“I think it’s an important right that we should exercise. If people don’t do it, we won’t see the change that we want to see,” said first-time voter Eric Heard Jr.
BUFFALO, NY — It was a party other than Republican and Democrat that you won’t see on your ballot this election season, but rather a political party organized to try to raise awareness for the election at the Delavan Grider Community Center.
The goal of Saturday’s “Souls to the Polls” event was to engage voters in East Buffalo to try to get a higher turnout than a typical midterm election.
“Souls at the polls, as the saying goes, we all have souls, so get to the polls and vote,” said VOICE Buffalo organizer Tyrell Ford.
VOICE Buffalo was one of many community groups that participated and shared messages about the importance of getting the black vote out, encouraging young people to go to the polls, and more involving those who might be discouraged by the electoral process.
“For so long, some people didn’t have the right to vote. Our ancestors fought for that right? So we have to carry on the tradition,” Ford said.
“It’s really important for us to be here…when it comes to local elections, youth turnout is low,” said Alia Williams, organizer of VOICE Buffalo Vibe.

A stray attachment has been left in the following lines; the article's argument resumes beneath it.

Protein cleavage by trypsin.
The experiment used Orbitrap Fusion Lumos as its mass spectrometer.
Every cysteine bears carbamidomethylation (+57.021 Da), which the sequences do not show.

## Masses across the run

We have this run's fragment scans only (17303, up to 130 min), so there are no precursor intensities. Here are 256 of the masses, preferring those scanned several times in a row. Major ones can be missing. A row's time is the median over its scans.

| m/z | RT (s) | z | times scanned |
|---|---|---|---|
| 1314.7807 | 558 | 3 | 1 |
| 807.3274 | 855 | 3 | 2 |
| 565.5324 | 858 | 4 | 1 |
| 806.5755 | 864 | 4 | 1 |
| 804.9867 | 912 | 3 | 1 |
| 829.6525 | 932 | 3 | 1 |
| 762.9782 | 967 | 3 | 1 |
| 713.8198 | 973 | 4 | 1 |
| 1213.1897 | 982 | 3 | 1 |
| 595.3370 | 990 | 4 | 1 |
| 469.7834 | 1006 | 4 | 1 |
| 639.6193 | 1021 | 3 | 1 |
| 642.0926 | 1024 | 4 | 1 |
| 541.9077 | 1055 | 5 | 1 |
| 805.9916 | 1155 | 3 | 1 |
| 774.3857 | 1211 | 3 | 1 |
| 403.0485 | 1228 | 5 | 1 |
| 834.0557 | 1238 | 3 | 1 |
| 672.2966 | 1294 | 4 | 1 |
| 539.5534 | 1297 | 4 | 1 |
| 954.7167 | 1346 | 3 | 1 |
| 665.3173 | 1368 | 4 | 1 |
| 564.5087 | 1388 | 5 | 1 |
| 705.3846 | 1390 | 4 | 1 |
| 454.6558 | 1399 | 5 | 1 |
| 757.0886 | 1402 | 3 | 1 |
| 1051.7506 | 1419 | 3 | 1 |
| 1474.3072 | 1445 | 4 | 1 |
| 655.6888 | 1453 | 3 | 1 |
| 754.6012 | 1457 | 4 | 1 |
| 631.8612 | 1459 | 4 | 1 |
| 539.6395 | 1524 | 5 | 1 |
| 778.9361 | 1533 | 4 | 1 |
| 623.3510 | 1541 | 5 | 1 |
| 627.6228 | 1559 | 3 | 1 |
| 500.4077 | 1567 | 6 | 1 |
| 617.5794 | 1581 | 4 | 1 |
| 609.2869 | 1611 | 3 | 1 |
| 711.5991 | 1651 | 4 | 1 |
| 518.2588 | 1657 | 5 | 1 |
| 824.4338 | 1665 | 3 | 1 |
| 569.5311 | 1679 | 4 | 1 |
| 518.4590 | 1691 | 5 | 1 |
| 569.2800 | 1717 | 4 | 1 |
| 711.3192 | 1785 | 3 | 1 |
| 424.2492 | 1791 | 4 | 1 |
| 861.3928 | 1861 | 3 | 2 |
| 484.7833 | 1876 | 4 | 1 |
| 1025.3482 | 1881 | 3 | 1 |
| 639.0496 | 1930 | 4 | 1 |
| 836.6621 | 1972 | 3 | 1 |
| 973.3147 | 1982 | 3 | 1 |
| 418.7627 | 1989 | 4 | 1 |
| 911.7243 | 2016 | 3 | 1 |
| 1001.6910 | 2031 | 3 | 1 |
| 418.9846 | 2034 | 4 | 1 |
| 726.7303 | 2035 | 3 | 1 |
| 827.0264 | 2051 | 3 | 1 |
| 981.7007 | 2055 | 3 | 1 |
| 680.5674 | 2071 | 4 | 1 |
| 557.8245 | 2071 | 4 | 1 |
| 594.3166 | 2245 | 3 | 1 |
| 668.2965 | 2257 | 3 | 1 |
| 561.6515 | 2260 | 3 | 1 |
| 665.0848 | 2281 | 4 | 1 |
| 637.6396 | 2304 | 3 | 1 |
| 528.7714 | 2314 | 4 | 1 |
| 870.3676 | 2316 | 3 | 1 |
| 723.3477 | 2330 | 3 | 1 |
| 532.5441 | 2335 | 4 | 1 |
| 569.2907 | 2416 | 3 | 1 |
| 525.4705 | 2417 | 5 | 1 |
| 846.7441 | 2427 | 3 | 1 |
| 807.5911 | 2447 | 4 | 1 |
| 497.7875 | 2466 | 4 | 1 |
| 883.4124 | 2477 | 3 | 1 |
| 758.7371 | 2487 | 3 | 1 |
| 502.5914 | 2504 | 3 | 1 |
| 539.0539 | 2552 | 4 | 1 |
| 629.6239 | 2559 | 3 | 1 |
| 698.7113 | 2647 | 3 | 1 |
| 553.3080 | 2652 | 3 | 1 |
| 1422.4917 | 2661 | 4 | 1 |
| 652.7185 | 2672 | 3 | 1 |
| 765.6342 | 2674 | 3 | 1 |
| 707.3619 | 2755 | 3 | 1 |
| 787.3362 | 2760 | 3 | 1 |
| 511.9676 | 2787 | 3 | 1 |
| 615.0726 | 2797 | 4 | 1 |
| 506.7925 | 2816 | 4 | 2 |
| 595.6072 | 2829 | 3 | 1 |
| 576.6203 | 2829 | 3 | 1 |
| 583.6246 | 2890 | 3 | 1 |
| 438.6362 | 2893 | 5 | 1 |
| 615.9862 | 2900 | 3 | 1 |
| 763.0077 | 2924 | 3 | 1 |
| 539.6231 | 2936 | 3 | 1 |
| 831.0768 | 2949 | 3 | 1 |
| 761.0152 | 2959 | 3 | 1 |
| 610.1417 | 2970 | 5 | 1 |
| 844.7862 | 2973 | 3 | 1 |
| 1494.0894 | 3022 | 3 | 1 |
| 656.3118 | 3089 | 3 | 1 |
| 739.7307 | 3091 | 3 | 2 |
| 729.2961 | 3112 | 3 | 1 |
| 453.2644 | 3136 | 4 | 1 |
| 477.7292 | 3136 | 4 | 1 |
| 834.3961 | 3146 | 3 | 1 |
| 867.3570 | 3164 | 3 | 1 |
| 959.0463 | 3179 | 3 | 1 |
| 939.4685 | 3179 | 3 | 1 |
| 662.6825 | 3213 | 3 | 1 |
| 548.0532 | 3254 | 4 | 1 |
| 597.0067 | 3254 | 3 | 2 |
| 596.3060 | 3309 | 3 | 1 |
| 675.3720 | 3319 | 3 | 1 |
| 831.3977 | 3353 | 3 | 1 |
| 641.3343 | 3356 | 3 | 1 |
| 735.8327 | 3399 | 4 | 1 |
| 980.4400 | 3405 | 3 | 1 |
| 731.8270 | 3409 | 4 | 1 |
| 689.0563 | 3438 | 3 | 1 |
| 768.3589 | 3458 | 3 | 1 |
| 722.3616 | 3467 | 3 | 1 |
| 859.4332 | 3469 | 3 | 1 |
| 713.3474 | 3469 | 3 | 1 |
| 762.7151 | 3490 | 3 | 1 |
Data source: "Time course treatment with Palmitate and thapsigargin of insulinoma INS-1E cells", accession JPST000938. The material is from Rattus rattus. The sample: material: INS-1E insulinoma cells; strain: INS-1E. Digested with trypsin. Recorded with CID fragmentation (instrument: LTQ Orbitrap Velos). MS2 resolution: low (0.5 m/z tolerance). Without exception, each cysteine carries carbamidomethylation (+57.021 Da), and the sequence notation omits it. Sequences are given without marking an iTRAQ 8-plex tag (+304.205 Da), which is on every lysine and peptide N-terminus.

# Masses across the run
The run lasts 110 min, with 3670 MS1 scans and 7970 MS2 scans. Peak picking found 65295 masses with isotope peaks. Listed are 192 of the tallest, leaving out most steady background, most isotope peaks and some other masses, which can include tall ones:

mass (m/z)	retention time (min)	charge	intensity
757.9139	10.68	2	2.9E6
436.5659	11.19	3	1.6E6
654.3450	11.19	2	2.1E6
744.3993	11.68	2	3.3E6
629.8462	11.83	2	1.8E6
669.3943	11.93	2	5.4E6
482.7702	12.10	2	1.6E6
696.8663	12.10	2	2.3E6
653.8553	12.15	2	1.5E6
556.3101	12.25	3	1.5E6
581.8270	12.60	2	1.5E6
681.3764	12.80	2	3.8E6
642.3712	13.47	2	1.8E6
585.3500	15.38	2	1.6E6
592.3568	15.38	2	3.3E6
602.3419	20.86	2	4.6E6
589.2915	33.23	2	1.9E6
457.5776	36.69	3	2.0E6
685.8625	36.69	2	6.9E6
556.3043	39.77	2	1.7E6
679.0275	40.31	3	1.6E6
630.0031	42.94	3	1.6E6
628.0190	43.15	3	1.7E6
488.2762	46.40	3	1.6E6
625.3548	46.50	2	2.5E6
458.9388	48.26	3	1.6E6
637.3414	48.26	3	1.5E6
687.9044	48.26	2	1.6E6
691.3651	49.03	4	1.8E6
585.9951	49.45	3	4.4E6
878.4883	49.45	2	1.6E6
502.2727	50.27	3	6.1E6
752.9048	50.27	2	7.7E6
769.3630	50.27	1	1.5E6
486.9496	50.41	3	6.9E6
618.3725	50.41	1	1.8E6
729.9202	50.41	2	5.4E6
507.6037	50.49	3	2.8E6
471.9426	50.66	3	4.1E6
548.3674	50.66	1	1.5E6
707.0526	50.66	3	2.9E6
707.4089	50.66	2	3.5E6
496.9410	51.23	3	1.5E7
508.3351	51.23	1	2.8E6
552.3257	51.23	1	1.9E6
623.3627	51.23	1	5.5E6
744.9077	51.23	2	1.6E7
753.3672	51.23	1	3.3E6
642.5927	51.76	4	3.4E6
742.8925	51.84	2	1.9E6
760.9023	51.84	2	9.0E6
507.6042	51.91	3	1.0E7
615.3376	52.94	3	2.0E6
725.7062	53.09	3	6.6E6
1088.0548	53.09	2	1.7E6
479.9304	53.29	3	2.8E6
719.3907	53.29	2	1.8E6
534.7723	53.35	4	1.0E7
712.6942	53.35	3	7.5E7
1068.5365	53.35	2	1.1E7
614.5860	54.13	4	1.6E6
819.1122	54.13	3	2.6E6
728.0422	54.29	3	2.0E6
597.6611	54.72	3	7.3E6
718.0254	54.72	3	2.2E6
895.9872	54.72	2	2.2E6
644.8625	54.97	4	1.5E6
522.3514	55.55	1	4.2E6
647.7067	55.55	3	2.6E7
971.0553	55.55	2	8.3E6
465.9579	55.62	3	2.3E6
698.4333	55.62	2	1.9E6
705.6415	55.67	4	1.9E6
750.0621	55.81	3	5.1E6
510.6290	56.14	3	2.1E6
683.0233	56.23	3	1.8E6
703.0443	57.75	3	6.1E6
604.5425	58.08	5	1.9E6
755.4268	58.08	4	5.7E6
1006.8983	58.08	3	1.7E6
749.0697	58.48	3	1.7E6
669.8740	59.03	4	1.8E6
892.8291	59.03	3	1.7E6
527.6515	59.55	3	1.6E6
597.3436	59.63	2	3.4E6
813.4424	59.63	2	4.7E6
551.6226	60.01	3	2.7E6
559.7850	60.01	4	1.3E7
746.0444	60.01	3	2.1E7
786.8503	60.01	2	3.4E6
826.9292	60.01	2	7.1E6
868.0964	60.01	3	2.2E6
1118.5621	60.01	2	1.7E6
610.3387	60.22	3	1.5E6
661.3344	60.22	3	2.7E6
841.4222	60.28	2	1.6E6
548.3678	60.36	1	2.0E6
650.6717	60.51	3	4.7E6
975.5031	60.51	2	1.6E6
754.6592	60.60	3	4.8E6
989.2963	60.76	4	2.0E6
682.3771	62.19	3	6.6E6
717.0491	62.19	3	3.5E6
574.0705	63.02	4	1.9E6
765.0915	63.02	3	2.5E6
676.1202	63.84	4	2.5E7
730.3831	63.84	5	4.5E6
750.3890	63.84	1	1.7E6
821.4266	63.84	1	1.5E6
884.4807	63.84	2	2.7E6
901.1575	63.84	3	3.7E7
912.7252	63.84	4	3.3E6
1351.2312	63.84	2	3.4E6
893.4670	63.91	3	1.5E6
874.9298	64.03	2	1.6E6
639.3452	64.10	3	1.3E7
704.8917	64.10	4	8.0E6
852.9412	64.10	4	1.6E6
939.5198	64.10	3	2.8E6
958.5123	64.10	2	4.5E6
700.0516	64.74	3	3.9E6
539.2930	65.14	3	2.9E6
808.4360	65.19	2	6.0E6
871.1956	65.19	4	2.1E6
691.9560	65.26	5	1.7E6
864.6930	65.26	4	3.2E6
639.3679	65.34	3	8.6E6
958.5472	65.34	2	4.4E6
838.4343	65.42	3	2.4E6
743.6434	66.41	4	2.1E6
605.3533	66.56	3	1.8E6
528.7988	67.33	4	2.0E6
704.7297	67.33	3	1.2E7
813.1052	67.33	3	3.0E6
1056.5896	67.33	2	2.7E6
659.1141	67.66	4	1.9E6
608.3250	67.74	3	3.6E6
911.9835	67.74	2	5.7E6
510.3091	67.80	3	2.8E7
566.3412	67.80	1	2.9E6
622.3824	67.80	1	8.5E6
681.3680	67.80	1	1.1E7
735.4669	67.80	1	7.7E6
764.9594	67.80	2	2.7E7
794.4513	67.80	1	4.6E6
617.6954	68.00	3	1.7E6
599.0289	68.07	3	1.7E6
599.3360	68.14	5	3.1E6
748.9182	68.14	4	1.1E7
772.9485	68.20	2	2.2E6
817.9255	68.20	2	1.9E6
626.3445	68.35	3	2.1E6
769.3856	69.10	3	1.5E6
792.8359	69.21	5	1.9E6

Williams, a youngster herself, hopes to convince others her age to exercise their Democratic right, but she’s not alone. Eric Heard Jr. voted for the first time on Saturday after turning 18 in January.
“I think it’s an important right that we should exercise. If people don’t, we won’t see the change that we want,” Heard Jr said.
Whether it was changing New York’s highest office or the six Buffalo Board of Education seats up for grabs in November, being the life of Saturday’s party meant exposing every race, from city court judge to Congress, through the State Senate and the State Assembly.
“It’s not just here in Buffalo, but it’s all over the country to kind of motivate people to go to the polls and feel good about doing it,” Ford added.
And as the party at Delavan Grider finally came to an end, his plea to voters was to remember your, “Voting just doesn’t stop on Election Day. [it] continues 365, 24/7.”